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BIOL122 : Human Biological Science 2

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BIOL122 : Human Biological Science 2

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BIOL122 : Human Biological Science 2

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Course Code: BIOL122
University: Australian Catholic University is not sponsored or endorsed by this college or university

Country: Australia

1. The following physiological processes are important for blood glucose control:• Insulin synthesis and release• Insulin binding to target tissuesExplain how they are different in your person/client in comparison to a healthy non-diabetic person.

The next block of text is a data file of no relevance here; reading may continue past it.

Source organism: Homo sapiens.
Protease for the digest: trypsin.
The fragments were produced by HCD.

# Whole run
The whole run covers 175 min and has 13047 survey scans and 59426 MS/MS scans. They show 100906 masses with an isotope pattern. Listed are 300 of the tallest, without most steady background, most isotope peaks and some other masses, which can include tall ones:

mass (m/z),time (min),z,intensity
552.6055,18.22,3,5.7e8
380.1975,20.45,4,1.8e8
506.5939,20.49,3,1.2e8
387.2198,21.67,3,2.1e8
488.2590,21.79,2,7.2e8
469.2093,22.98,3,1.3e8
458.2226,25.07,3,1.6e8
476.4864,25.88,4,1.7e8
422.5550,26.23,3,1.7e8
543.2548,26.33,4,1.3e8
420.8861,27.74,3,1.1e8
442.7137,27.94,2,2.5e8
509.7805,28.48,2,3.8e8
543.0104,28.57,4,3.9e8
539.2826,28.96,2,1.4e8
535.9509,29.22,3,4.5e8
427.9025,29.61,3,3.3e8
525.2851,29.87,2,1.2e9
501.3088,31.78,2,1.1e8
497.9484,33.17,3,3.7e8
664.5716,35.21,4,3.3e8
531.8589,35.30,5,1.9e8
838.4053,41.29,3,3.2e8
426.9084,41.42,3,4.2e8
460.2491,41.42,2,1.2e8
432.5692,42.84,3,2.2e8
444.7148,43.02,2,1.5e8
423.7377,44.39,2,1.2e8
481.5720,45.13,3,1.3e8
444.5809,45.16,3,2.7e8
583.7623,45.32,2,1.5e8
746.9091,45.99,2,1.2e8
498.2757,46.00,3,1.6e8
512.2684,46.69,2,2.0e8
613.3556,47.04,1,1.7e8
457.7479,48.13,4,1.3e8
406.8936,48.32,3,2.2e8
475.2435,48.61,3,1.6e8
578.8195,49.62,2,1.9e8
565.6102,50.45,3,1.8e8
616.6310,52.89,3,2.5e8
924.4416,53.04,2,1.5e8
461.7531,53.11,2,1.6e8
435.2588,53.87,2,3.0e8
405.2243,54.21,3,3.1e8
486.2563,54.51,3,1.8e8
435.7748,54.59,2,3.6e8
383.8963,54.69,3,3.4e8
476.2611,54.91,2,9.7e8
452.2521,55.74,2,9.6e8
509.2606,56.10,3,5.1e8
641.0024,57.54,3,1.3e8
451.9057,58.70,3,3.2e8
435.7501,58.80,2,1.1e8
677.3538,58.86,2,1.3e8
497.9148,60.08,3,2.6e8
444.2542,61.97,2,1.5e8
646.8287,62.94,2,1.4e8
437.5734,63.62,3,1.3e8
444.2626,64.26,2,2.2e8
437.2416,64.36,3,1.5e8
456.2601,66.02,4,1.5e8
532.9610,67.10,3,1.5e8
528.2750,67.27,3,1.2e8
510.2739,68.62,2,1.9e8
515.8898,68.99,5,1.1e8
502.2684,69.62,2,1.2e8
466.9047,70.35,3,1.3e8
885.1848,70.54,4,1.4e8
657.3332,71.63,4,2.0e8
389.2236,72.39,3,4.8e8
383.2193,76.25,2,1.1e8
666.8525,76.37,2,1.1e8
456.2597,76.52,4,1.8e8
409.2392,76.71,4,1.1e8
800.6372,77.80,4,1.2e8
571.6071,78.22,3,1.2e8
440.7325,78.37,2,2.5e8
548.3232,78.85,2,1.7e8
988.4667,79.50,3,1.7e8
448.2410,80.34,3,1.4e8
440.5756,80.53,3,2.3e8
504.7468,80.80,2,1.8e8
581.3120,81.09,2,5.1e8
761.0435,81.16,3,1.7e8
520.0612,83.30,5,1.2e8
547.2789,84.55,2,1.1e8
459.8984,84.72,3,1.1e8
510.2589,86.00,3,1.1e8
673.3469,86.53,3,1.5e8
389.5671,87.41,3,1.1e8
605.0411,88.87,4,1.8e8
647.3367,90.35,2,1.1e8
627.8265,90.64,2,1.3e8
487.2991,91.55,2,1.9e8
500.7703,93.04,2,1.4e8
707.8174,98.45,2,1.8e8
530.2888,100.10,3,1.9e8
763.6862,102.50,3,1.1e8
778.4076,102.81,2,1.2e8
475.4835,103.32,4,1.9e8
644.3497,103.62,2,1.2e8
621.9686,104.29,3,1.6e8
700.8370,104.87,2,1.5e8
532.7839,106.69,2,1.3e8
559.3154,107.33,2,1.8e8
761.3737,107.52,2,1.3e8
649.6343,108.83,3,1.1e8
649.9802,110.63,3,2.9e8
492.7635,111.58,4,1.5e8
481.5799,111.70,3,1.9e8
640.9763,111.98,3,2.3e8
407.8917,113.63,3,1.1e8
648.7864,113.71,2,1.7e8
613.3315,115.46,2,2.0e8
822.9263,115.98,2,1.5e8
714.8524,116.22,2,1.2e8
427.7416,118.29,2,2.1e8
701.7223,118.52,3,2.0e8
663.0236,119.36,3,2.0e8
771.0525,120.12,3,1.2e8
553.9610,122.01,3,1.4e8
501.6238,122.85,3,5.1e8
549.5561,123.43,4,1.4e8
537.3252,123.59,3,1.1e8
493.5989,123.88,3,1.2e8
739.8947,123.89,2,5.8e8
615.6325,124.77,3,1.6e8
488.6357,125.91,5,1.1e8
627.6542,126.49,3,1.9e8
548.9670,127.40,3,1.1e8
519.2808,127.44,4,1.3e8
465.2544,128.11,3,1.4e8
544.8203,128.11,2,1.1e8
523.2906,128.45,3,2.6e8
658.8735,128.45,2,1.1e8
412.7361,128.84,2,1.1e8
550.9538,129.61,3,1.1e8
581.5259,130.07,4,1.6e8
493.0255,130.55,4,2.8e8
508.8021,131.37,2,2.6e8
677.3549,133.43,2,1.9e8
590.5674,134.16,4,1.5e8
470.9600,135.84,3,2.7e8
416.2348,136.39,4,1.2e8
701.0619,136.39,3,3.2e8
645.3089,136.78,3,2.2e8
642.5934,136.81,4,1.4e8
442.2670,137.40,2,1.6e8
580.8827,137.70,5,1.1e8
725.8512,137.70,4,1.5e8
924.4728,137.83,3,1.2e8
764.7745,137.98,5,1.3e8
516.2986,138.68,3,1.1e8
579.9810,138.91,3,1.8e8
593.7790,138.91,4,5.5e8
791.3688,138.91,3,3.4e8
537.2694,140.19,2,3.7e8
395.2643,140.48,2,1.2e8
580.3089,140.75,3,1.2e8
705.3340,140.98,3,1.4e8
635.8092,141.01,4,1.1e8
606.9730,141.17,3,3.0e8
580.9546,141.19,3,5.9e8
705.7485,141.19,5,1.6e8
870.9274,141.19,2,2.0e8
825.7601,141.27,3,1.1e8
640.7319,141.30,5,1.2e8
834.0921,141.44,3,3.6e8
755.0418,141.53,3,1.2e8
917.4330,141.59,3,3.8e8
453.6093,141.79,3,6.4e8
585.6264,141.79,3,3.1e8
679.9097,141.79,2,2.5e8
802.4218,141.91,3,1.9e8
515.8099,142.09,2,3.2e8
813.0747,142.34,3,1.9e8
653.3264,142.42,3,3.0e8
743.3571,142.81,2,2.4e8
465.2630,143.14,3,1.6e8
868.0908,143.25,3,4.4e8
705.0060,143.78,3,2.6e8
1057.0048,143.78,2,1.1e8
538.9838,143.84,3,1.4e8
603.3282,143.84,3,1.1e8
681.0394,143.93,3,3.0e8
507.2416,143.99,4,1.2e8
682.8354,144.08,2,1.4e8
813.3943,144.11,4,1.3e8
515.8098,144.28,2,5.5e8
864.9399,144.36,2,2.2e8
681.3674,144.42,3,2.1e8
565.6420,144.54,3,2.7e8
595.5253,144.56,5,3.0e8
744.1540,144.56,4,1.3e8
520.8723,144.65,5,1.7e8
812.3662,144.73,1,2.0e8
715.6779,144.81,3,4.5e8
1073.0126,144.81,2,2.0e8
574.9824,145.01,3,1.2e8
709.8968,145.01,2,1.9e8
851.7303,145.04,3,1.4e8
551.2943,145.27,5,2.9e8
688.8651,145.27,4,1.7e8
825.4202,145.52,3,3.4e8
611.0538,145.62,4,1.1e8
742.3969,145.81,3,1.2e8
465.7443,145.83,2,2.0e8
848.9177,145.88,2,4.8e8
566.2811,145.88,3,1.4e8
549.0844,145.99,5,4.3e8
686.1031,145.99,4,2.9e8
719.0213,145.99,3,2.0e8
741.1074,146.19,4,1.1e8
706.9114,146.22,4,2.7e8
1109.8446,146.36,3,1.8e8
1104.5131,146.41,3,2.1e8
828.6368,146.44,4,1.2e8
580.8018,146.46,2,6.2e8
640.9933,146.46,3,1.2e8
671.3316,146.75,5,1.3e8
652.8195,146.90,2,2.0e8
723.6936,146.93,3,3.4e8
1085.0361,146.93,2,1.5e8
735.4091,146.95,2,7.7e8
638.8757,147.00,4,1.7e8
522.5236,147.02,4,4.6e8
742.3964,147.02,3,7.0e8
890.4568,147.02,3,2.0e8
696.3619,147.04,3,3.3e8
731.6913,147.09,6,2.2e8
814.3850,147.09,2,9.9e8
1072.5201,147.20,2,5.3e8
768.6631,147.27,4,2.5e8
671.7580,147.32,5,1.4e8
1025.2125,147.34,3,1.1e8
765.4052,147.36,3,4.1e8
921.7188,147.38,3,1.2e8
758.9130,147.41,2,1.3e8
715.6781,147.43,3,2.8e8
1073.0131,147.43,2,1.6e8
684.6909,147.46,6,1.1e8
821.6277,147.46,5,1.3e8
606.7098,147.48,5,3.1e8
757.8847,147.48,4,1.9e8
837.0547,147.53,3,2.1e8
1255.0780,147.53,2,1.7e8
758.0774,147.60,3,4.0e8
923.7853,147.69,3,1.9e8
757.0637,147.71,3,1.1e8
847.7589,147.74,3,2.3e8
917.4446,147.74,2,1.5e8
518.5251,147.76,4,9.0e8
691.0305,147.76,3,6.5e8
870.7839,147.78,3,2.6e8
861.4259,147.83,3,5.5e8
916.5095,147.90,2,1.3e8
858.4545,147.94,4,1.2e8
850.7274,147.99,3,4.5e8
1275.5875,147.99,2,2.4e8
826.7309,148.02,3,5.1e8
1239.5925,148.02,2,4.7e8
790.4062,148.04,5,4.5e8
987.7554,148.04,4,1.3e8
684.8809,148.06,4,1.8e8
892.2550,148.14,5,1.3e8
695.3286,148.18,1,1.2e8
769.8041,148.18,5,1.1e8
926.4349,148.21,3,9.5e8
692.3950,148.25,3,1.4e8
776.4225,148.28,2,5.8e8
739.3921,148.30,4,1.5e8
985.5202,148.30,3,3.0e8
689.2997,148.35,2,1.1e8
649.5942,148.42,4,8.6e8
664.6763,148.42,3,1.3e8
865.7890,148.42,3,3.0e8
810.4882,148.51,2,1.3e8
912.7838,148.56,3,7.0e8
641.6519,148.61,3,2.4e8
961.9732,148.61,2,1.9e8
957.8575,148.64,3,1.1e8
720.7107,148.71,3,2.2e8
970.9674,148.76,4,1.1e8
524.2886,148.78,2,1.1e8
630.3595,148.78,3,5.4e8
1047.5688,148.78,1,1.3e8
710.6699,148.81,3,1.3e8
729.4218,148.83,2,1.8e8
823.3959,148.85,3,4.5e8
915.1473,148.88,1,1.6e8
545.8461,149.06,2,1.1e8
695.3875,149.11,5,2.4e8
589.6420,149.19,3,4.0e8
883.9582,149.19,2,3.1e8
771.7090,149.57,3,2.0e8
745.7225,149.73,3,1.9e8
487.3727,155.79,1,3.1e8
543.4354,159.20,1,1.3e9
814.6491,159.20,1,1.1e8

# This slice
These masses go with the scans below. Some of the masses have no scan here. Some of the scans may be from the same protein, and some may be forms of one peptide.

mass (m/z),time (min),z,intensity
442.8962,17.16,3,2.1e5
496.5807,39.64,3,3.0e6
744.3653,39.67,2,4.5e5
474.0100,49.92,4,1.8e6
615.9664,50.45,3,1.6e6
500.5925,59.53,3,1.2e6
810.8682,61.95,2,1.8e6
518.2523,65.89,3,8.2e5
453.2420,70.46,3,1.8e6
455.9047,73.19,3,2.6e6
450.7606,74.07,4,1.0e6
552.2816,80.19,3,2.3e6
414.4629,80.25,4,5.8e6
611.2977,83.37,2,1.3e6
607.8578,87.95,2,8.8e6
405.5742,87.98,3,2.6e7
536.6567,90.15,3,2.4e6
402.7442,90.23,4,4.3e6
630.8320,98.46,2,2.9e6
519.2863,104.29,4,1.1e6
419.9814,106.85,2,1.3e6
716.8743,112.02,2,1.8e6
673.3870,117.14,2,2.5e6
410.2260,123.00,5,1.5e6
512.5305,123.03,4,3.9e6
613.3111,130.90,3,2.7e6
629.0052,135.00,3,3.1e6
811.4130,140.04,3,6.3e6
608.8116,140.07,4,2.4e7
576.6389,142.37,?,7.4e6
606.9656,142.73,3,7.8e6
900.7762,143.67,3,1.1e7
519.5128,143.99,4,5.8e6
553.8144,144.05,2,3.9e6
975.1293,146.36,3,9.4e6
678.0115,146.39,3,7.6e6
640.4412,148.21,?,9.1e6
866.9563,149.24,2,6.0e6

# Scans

2. The following are some consequences of long-term poorly controlled hyperglycaemia:• Neuropathy• Myocardial infarctionExplain why they may occur in your person/client.
3. The following drugs are used in the management of type II diabetes mellitus.• Metformin• InsulinChoose ONE that is appropriate for your person/client. Discuss why it can be used by your person/client by referring to its mechanism of action.
4.(a) Insulin resistance can occur in a person with increased abdominal adiposity. Explain the pathophysiological basis for this.(b) Explain why HbA1c is used a measure of long-term control of blood glucose levels and how this measure will be useful in the management of your person’s/client’s disease.